The SEC’s Contrarian on What Private Companies Can Expect from the Commission
The SEC’s Hester Peirce addresses issues with the commission’s recent proposals.
At the conclusion of her answer to the first question posed by Bill Rock, president of MLR Media, during her keynote interview at The Private Company Governance Summit 2022, SEC Commissioner Hester Peirce realized she had omitted a valuable piece of information.
“I think I forgot my disclaimer, which is that my views are my own views, not necessarily those of the SEC or my fellow commissioners,” said Peirce.
Peirce indeed expresses a viewpoint that is not totally in keeping with the SEC’s current disclosure agenda, while also appreciating how private companies serve as a barometer for the SEC’s success as a regulatory agency.
“It lets us know if we are getting that balance right. I think there are a lot of reasons for companies to want to go public. So, if we’re not getting that balance right, we’ll see more companies staying private longer.”
Regarding the SEC’s current agenda of pushing large private companies to routinely disclose information about their finances and operations, Peirce brought the issue back to these companies’ responsibility to their investors.
“I would say you should sit down with your investors and figure out what it is they want from you and provide them with that information,” says Peirce. “I like to think that you are really trying to present a picture to investors and potential investors about what your risks and opportunities are and what you are thinking about the long-term financial value of your company.”
On the question of whether a company should operate in the best interest of shareholders or stakeholders, Peirce falls solidly on the side of the shareholder. To her, it comes down to the difficulty of trying to run a company while balancing the interests of several different groups, often with varying objectives, compared with the focus that comes from working toward one common goal: financial success for shareholders.
“It seems quite obvious to me that the shareholders own the company and it’s important to have one set of bosses, instead of having a stakeholder approach, where you have many different objectives that you are trying to meet,” says Peirce. “You’re looking to maximize the long-term value of the company, which is something that all shareholders can agree on, even if they have other things that are important to them personally.”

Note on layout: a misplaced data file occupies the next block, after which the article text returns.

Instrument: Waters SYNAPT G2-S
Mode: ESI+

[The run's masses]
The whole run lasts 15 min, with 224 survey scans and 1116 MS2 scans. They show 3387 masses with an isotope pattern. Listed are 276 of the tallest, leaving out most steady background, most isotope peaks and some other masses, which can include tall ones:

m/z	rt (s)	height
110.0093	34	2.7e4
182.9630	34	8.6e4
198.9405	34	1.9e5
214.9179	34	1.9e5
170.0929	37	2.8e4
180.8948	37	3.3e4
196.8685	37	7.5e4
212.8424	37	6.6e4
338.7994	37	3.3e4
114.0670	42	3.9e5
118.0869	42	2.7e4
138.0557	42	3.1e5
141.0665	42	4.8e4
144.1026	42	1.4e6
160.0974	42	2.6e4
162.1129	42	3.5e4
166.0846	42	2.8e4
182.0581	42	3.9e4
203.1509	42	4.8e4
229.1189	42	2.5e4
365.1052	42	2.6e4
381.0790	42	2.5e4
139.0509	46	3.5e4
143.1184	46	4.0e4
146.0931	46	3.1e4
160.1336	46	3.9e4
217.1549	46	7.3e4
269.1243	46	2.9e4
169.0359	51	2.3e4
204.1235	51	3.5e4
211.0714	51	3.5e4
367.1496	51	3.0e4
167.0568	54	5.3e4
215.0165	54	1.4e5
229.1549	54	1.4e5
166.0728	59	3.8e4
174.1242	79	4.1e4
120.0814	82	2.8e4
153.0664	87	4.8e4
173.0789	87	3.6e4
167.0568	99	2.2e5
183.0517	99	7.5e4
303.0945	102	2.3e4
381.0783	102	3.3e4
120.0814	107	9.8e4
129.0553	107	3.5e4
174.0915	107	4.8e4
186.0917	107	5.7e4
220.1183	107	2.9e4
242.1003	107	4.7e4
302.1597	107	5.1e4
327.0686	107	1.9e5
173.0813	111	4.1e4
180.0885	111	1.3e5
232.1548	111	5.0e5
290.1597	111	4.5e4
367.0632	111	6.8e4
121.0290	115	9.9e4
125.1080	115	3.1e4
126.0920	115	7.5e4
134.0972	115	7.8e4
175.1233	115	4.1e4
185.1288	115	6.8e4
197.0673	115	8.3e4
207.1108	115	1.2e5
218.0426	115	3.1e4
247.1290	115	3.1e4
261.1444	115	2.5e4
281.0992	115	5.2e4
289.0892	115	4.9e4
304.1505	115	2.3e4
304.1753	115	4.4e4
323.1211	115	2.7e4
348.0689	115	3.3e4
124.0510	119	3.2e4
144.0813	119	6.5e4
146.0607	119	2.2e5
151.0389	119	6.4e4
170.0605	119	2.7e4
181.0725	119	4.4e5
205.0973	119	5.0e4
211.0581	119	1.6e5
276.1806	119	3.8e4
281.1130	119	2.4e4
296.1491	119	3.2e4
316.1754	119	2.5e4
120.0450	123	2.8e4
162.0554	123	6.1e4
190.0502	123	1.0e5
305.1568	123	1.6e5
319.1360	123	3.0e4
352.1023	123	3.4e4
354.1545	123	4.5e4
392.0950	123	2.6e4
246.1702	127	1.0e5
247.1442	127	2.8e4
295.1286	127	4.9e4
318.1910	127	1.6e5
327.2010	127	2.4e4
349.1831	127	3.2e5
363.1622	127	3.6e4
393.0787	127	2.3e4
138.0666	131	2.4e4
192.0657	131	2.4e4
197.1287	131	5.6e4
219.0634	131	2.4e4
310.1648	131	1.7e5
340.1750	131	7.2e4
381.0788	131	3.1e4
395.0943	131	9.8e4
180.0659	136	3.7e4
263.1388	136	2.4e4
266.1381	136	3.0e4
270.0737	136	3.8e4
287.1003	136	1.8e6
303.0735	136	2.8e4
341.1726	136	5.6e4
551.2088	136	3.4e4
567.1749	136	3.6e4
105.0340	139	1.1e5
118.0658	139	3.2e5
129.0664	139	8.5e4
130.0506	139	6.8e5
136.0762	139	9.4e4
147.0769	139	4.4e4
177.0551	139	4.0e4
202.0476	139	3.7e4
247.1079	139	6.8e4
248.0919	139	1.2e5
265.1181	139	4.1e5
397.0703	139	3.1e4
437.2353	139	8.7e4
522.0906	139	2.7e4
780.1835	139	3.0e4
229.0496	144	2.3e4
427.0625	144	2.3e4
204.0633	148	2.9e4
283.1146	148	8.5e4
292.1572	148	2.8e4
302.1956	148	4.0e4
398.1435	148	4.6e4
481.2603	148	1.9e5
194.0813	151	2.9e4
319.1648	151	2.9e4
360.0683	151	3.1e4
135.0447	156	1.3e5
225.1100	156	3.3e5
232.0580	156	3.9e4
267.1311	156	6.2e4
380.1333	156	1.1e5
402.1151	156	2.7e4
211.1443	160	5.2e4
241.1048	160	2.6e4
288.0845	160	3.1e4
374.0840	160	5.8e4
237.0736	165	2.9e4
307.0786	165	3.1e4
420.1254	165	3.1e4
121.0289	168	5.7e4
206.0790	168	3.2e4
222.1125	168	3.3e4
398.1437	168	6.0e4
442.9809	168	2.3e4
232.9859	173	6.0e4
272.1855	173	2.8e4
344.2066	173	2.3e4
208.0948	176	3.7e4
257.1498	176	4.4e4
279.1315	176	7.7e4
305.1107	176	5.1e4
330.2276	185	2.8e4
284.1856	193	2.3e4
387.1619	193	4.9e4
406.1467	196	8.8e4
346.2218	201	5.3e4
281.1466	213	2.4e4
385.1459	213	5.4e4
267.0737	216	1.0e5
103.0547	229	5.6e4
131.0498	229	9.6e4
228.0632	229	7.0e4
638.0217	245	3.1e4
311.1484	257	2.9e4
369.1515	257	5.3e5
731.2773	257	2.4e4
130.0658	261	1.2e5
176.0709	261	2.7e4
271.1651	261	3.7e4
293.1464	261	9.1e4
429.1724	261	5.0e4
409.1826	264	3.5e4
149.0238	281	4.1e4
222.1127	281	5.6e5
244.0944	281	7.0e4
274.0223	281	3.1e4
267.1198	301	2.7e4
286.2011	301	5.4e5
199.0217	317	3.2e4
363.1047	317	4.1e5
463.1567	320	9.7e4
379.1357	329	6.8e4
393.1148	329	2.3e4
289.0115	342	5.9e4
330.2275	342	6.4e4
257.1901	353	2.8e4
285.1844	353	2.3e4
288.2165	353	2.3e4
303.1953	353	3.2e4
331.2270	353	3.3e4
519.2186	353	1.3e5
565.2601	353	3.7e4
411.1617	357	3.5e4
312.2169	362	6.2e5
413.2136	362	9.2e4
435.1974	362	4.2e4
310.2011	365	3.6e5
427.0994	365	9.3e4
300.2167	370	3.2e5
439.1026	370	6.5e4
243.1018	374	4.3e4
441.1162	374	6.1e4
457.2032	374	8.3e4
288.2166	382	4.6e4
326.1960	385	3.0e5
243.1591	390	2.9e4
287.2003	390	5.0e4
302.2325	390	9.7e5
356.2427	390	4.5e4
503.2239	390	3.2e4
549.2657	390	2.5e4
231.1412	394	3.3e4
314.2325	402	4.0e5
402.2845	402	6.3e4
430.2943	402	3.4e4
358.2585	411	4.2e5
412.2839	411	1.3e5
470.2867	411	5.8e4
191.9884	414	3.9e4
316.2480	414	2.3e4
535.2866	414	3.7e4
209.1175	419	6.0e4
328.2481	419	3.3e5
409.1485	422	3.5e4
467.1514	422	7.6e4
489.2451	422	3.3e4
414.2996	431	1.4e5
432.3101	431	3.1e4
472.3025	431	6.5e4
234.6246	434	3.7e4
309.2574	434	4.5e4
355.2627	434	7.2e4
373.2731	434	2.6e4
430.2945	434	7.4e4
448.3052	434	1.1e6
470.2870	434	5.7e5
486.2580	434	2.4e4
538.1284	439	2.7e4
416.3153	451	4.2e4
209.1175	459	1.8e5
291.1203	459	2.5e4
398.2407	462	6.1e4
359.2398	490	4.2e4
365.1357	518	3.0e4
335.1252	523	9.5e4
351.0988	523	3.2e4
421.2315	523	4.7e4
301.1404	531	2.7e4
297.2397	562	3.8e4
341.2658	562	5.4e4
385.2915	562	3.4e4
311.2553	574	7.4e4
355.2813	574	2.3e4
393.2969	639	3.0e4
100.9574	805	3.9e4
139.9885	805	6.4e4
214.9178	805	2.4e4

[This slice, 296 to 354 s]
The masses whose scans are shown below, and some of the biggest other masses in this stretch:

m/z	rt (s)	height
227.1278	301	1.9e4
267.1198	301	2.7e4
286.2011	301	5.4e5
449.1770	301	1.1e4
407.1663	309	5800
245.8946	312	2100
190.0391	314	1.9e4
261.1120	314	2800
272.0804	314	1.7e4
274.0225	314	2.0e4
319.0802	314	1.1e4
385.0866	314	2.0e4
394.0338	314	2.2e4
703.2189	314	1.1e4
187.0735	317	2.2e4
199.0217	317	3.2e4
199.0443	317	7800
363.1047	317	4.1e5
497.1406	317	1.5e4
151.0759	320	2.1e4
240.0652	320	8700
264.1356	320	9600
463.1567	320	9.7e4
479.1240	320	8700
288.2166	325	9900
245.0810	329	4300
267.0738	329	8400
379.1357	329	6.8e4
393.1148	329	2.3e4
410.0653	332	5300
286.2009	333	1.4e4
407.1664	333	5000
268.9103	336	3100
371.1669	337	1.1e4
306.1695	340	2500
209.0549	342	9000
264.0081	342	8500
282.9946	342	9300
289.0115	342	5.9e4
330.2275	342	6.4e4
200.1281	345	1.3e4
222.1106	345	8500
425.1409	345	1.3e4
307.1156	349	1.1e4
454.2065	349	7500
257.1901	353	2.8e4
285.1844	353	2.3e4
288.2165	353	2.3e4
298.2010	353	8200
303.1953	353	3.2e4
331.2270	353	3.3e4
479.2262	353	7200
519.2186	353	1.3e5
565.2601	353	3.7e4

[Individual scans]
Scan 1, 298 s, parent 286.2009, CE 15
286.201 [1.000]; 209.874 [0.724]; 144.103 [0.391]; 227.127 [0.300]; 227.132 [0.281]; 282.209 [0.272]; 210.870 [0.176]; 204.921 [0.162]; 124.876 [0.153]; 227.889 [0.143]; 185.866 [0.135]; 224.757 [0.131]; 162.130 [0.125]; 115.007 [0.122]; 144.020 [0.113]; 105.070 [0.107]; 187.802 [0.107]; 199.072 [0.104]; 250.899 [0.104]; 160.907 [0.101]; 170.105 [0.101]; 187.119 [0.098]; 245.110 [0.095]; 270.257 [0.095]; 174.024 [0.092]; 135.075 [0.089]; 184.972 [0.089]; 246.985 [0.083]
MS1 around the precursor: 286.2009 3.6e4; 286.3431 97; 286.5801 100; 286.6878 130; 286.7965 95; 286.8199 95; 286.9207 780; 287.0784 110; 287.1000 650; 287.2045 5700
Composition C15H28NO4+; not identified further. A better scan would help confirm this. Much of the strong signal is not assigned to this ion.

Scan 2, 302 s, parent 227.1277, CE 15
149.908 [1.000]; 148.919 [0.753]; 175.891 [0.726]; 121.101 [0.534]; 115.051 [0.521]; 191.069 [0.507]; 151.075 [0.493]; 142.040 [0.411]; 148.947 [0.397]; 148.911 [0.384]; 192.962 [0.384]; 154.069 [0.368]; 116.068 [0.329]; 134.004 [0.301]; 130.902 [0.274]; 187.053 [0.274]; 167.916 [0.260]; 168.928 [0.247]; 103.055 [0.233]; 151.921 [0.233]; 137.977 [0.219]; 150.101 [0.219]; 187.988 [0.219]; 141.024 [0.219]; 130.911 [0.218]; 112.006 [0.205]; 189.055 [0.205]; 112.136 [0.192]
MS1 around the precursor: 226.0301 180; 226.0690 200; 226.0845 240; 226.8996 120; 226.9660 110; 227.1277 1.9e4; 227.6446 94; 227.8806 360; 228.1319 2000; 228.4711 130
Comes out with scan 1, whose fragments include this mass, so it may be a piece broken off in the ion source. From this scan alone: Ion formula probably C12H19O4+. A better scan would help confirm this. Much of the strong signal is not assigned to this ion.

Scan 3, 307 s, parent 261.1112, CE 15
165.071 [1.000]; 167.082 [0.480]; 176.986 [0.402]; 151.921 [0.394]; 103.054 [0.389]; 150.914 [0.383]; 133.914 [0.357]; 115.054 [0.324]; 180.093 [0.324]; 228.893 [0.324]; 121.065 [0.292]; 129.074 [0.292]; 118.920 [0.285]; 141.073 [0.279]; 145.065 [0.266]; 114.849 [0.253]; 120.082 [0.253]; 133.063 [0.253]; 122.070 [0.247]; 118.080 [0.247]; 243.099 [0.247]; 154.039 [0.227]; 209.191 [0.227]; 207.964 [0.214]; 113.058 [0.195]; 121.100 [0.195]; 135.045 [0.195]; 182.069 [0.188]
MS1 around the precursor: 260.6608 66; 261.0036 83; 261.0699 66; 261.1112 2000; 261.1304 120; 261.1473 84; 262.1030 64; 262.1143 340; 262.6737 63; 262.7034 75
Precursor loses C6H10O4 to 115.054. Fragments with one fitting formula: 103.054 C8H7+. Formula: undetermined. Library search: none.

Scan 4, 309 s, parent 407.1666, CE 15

While acknowledging that managers may prefer a system that diverts judgment on their job performance away from financial performance and toward more intangible measurements, such as carbon emissions, Peirce identifies the trend toward satisfying multiple stakeholders as a harmful one because of its potential effect on the U.S. economy.
“I think it’s a dangerous trend that we’re allowing that kind of diversity of objectives, because ultimately it means that capital flows not to the highest and best use, but starts flowing based on political pressure and pressures from outside groups,” says Peirce. “That hurts not only the company, but its shareholders, its employees and everyone else involved in that company. It also hurts the broader economy because it sends capital in the wrong direction.”
When the SEC released a proposal to enhance and standardize climate-related disclosures for investors, Peirce stood as a dissenting voice. To her, it came to one thing: the difficulty of measuring success related to ESG.
“I’ve talked to a lot of companies now that we have our climate proposal out for comment,” says Peirce. “They’re thinking about having to disclose scope-3 emissions, and they’re terrified because they don’t know how they are going to do that. I think there are going to be a lot of difficulties just around measuring that.”
While the SEC’s proposal directly applies to public companies, Peirce feels that private companies will not escape unscathed. This is because public companies, which are required to complete detailed disclosures, will be coming to private companies they do business with in order to verify that their data is accurate and complete. That means a significant uptick in disclosure and compliance activity for private companies.
According to Peirce, “The fact that your company itself is not subject to our rule may become irrelevant, because you’re going to get pressure from public companies who are having to indirectly report your information.”
Peirce also expresses concern with how the SEC’s disclosure agenda has, to a degree, forced companies to take stances on issues that are best handled in political institutions, as opposed to the nation’s boardrooms.
Speaking on items such as climate change, Peirce says, “What I’m seeing now is the politicization of our capital markets, and we’re playing a role in that by putting out some pretty controversial rulemakings that force companies to address issues. I think when we get caught forcing everyone to talk all the time about the hot-button social and political issues, we’re losing something. Those issues are important, but they need to be talked about in our political and civil institutions, not in the SEC, which then filters down to the corporate world.”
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